The wage theft epidemic

In recent years the seemingly regular news of large companies (such as 7Eleven, Woolworths, Coles, Target and IBM) and high profile restaurateurs discovering they have been systemically under-paying staff has been described as the “wage theft epidemic”.

As recently as the last month, IBM was forced to repay more than 1,600 employees a combined $12.3 million over eight years.

Federal and State politicians have responded to growing calls to criminalise wage theft. At the Federal level, Attorney-General Christian Porter is leading negotiations between unions and employers about reforms to the industrial relations system. However, several State governments are taking matters into their own hands and addressing the issue.

The Victorian Parliament was the first jurisdiction to criminalise wage theft, passing the Wage Theft Bill 2020 on 16 June 2020 which will take effect from 1 July 2021. Not without its controversy, the Bill has been welcomed by union and worker groups but criticised by employers. On the basis of potential overlap with civil penalty regimes in the Fair Work Act, suggestions have been made of a challenge to the constitutional validity of the laws.

The Queensland Government have been quick to follow, successfully passing the Criminal Code and Other Legislation (Wage Theft) Amendment Bill 2020 through the Parliament and already taking effect on 14 September 2020.


Queensland’s IR Minister said the legislation is not intended to capture employers who act honestly and instead only those who intentionally fail to pay employees and demonstrate an intent to deprive staff.

The Act amends the Criminal Code to provide that employee entitlements are capable of being stolen, which include:

  1. unpaid hours or underpayment of hours;
  2. unpaid penalty rates;
  3. unreasonable deductions;
  4. unpaid superannuation;
  5. underpayment through intentionally misclassifying a worker including wrong award, wrong classification or by ‘sham contracting’ and the misuse of Australian Business Numbers; or
  6. authorised deductions that have not been applied as agreed.

Importantly, the Act also introduced terms of imprisonment for up to 10 years for employers for stealing offences or 14 years if the employer commits fraud against the employee.

The Queensland Police Service have been given jurisdiction to investigate claims of wage theft. The legislation will not apply to employers who have accidentally underpaid staff and seek to rectify any underpayment when it is identified.


The offences created by the Victorian Act prohibit an employer from:

  1. withholding the whole or a part of an employee entitlement owed by the employer to the employee; or
  • authorising or permitting another person to withhold the whole or part of an employee entitlement.

The penalties for breaches of the new offences will be fines of up to $991,320 and up to 10 years’ imprisonment.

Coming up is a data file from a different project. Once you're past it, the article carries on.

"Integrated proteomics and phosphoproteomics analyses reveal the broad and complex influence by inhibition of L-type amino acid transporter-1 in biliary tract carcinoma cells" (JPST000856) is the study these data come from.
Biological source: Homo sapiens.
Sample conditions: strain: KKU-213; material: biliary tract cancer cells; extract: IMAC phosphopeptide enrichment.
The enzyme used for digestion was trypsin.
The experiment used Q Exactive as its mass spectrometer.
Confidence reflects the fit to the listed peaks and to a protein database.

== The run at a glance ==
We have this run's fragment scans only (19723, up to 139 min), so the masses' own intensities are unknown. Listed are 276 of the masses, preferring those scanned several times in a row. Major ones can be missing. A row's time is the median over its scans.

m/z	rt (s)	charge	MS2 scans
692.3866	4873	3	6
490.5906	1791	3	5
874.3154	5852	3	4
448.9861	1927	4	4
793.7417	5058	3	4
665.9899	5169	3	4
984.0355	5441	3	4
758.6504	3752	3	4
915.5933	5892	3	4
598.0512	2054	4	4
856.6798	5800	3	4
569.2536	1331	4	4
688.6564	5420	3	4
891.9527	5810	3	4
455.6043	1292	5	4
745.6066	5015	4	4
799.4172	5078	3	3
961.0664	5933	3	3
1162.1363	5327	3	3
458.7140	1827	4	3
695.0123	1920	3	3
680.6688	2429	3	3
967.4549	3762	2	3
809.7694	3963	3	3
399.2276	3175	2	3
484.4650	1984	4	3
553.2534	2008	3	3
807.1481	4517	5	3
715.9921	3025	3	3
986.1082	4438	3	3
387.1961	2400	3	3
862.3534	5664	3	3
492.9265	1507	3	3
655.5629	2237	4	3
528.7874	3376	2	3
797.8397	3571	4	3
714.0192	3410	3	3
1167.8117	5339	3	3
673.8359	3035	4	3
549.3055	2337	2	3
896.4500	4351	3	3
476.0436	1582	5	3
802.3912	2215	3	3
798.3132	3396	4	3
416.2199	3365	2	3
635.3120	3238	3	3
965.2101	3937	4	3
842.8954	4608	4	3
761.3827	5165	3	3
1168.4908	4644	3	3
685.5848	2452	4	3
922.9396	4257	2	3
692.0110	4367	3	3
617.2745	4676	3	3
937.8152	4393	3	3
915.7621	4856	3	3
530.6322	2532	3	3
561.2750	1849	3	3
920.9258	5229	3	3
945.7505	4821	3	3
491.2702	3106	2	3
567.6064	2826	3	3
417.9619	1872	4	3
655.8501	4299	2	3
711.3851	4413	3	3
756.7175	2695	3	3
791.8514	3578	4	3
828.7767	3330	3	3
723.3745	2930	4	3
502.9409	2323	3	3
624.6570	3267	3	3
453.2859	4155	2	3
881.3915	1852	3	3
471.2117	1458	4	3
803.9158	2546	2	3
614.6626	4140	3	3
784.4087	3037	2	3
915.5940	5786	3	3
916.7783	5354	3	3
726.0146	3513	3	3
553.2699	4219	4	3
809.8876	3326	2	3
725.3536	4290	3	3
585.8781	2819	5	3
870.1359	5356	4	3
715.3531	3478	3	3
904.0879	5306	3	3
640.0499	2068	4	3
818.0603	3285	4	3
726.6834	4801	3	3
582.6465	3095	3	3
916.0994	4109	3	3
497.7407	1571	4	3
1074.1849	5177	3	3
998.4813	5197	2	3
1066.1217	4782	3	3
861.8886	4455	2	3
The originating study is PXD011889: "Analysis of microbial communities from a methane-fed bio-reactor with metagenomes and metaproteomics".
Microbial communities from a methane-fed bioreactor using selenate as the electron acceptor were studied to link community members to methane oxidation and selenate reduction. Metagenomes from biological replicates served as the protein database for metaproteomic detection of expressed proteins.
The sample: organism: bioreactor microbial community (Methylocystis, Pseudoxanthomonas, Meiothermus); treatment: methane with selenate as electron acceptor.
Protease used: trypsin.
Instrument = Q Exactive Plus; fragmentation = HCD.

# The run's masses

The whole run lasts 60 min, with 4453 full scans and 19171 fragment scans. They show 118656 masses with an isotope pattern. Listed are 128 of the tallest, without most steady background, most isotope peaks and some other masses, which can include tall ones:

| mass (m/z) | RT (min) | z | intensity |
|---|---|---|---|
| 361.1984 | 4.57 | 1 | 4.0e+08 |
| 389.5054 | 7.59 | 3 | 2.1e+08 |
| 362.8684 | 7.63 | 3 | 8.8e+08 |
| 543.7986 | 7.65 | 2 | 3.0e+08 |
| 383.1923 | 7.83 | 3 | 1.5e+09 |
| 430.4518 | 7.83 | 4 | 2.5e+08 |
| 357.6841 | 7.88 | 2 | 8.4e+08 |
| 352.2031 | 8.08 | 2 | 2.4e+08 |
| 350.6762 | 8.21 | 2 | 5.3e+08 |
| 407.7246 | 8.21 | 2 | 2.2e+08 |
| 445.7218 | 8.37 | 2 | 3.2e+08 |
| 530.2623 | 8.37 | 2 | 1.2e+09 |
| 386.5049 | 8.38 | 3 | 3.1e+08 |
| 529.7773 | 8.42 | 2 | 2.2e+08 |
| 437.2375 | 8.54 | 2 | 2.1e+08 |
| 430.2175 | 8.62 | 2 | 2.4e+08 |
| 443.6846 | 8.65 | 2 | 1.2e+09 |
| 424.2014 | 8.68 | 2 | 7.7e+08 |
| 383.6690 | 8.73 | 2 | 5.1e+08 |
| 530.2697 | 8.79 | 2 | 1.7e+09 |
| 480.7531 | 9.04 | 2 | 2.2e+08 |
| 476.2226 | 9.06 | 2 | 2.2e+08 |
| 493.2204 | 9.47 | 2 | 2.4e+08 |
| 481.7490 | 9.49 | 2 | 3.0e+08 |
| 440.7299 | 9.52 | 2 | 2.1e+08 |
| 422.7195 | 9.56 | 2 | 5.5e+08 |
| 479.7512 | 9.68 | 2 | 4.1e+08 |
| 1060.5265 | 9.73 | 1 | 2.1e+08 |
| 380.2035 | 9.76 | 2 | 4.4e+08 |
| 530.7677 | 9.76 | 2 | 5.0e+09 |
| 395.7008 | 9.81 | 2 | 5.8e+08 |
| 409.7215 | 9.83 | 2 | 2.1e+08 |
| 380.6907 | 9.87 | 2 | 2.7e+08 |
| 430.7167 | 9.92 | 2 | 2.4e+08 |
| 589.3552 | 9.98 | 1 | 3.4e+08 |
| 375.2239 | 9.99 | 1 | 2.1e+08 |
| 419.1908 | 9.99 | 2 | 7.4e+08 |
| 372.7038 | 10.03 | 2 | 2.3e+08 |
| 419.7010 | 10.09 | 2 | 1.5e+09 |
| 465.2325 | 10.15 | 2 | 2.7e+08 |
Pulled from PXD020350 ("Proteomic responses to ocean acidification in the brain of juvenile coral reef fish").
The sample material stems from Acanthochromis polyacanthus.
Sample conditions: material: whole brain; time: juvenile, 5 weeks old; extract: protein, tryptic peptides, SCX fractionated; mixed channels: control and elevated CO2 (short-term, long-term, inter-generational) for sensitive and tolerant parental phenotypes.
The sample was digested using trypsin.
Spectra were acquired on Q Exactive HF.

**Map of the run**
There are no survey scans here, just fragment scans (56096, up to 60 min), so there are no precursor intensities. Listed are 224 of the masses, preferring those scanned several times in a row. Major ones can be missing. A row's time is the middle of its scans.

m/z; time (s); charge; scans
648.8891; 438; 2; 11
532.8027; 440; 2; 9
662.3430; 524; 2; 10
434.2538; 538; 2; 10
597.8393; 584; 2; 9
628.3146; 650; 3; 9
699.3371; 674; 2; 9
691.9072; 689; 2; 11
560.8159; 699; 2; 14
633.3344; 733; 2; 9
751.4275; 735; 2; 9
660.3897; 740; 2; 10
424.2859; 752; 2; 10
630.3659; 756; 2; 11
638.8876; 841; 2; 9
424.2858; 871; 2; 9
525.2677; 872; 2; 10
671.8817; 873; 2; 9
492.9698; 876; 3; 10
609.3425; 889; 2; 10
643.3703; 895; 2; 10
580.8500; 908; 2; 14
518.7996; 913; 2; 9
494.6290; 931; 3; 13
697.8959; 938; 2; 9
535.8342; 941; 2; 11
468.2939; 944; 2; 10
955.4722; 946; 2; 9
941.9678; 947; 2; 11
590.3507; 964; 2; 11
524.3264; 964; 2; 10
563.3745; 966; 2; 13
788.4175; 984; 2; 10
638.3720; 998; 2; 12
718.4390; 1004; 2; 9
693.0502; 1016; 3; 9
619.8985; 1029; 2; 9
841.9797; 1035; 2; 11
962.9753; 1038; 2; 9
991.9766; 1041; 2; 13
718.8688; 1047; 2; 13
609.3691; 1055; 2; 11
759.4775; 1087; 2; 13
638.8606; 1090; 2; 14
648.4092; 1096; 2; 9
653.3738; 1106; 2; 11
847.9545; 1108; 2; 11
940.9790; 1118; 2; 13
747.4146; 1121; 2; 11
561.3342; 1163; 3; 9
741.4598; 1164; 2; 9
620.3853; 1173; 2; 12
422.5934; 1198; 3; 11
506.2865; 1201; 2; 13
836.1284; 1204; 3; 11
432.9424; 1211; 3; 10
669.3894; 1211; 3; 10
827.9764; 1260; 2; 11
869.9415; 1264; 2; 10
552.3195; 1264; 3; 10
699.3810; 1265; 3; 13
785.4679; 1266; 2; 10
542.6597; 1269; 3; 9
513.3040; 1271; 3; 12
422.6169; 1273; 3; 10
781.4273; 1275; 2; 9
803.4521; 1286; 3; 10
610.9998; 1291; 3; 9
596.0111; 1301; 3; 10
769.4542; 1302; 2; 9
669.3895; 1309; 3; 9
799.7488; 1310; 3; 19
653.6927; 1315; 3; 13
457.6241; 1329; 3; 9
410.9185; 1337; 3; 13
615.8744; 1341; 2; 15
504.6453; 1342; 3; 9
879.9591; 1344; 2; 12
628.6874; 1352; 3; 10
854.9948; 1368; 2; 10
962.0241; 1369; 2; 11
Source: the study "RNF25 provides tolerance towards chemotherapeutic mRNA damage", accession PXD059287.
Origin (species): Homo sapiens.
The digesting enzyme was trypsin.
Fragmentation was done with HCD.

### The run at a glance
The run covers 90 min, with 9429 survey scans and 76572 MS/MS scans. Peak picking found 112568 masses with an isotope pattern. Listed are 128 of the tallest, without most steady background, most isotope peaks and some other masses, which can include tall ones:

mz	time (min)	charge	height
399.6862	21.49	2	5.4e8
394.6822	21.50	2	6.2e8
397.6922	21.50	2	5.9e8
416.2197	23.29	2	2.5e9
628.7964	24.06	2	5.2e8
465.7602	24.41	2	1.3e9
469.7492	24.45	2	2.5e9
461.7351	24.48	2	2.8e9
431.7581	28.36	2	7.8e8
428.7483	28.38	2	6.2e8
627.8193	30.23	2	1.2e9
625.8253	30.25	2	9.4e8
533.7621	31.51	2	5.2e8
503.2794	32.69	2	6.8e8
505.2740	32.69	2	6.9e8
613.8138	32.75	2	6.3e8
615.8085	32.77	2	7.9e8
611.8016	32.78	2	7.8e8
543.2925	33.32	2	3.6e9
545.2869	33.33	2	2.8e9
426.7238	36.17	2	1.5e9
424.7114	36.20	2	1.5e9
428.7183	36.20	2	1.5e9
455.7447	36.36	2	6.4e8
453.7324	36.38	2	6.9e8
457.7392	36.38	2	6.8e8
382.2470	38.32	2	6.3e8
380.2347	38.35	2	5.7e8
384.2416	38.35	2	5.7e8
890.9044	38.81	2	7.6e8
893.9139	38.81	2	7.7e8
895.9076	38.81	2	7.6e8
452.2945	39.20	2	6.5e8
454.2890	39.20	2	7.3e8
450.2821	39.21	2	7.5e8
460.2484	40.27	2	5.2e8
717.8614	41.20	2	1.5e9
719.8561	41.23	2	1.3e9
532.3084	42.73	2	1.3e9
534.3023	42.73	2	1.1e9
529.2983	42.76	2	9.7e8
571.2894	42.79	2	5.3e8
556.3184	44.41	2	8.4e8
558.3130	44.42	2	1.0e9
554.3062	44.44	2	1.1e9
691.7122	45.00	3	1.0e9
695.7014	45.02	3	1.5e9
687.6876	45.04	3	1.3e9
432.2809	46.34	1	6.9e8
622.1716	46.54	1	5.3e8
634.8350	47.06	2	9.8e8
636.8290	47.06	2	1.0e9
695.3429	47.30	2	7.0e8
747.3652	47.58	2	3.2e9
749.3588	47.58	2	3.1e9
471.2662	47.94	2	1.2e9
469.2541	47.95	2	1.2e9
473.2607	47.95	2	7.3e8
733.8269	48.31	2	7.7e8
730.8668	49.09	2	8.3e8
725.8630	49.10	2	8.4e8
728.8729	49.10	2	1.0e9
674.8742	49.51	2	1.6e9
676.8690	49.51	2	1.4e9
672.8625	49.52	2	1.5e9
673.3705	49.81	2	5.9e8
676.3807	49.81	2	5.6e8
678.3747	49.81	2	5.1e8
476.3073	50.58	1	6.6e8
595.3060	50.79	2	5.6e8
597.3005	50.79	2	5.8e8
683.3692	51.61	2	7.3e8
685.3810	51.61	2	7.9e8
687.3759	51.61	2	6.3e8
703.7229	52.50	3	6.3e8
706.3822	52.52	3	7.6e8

Employee entitlements are defined as any amount (or any other benefit) payable by an employer to an employee in accordance with relevant laws, contracts, or agreements.

In introducing the legislation, the Parliament gave examples of what could constitute authorising or permitting another person to withhold an entitlement. These examples include:

  1. an actual, explicit authorisation or permission by the employer or, if a company, their board of directors; or
  • in the case of an employer that is not a natural person, proving that a “corporate culture” existed within the employer that directed, encouraged tolerated or led to the relevant conduct being carried out.

A key difference between the offences in the Victorian regime and the Fair Work Act is the requirement in the Victorian Act for an element of dishonest intent, while the Fair Work Act offences are strict liability provisions which require only factual breach.

What should employers do to avoid wage theft?

Both the Queensland and Victorian legislation require an element of dishonesty and don’t apply to employers who have made mistakes on employee entitlements despite due diligence in setting up and monitoring HR systems to ensure compliance.

Employers should be regularly auditing their HR systems and employee entitlements to ensure they have been paid correctly and immediately rectify any shortfalls or underpayments.

If you’re unsure whether your workplace is compliant, call Greenhalgh Pickard today on 07 5444 1022 to discuss

By Harry McDonald, Solicitor, Greenhalgh Pickard

Harry McDonald is a solicitor admitted to practice in the Supreme Court of Queensland, leading the Commercial and Property Law team at Greenhalgh Pickard Solicitors. Within commercial law, Harry has a keen interest in employment law and enjoys assisting commercial clients in all areas of their employment & industrial relations with experience in employment contracts, sub-contractor agreements, restraint clauses, unfair dismissals, general protections, workplace policies and guidelines and general HR advice.

The material contained in this publication is of a general nature only and is based on the law as of the date of publication. It is not, nor is intended to be legal advice. If you wish to take any action based on the content of this publication we recommend that you seek professional advice.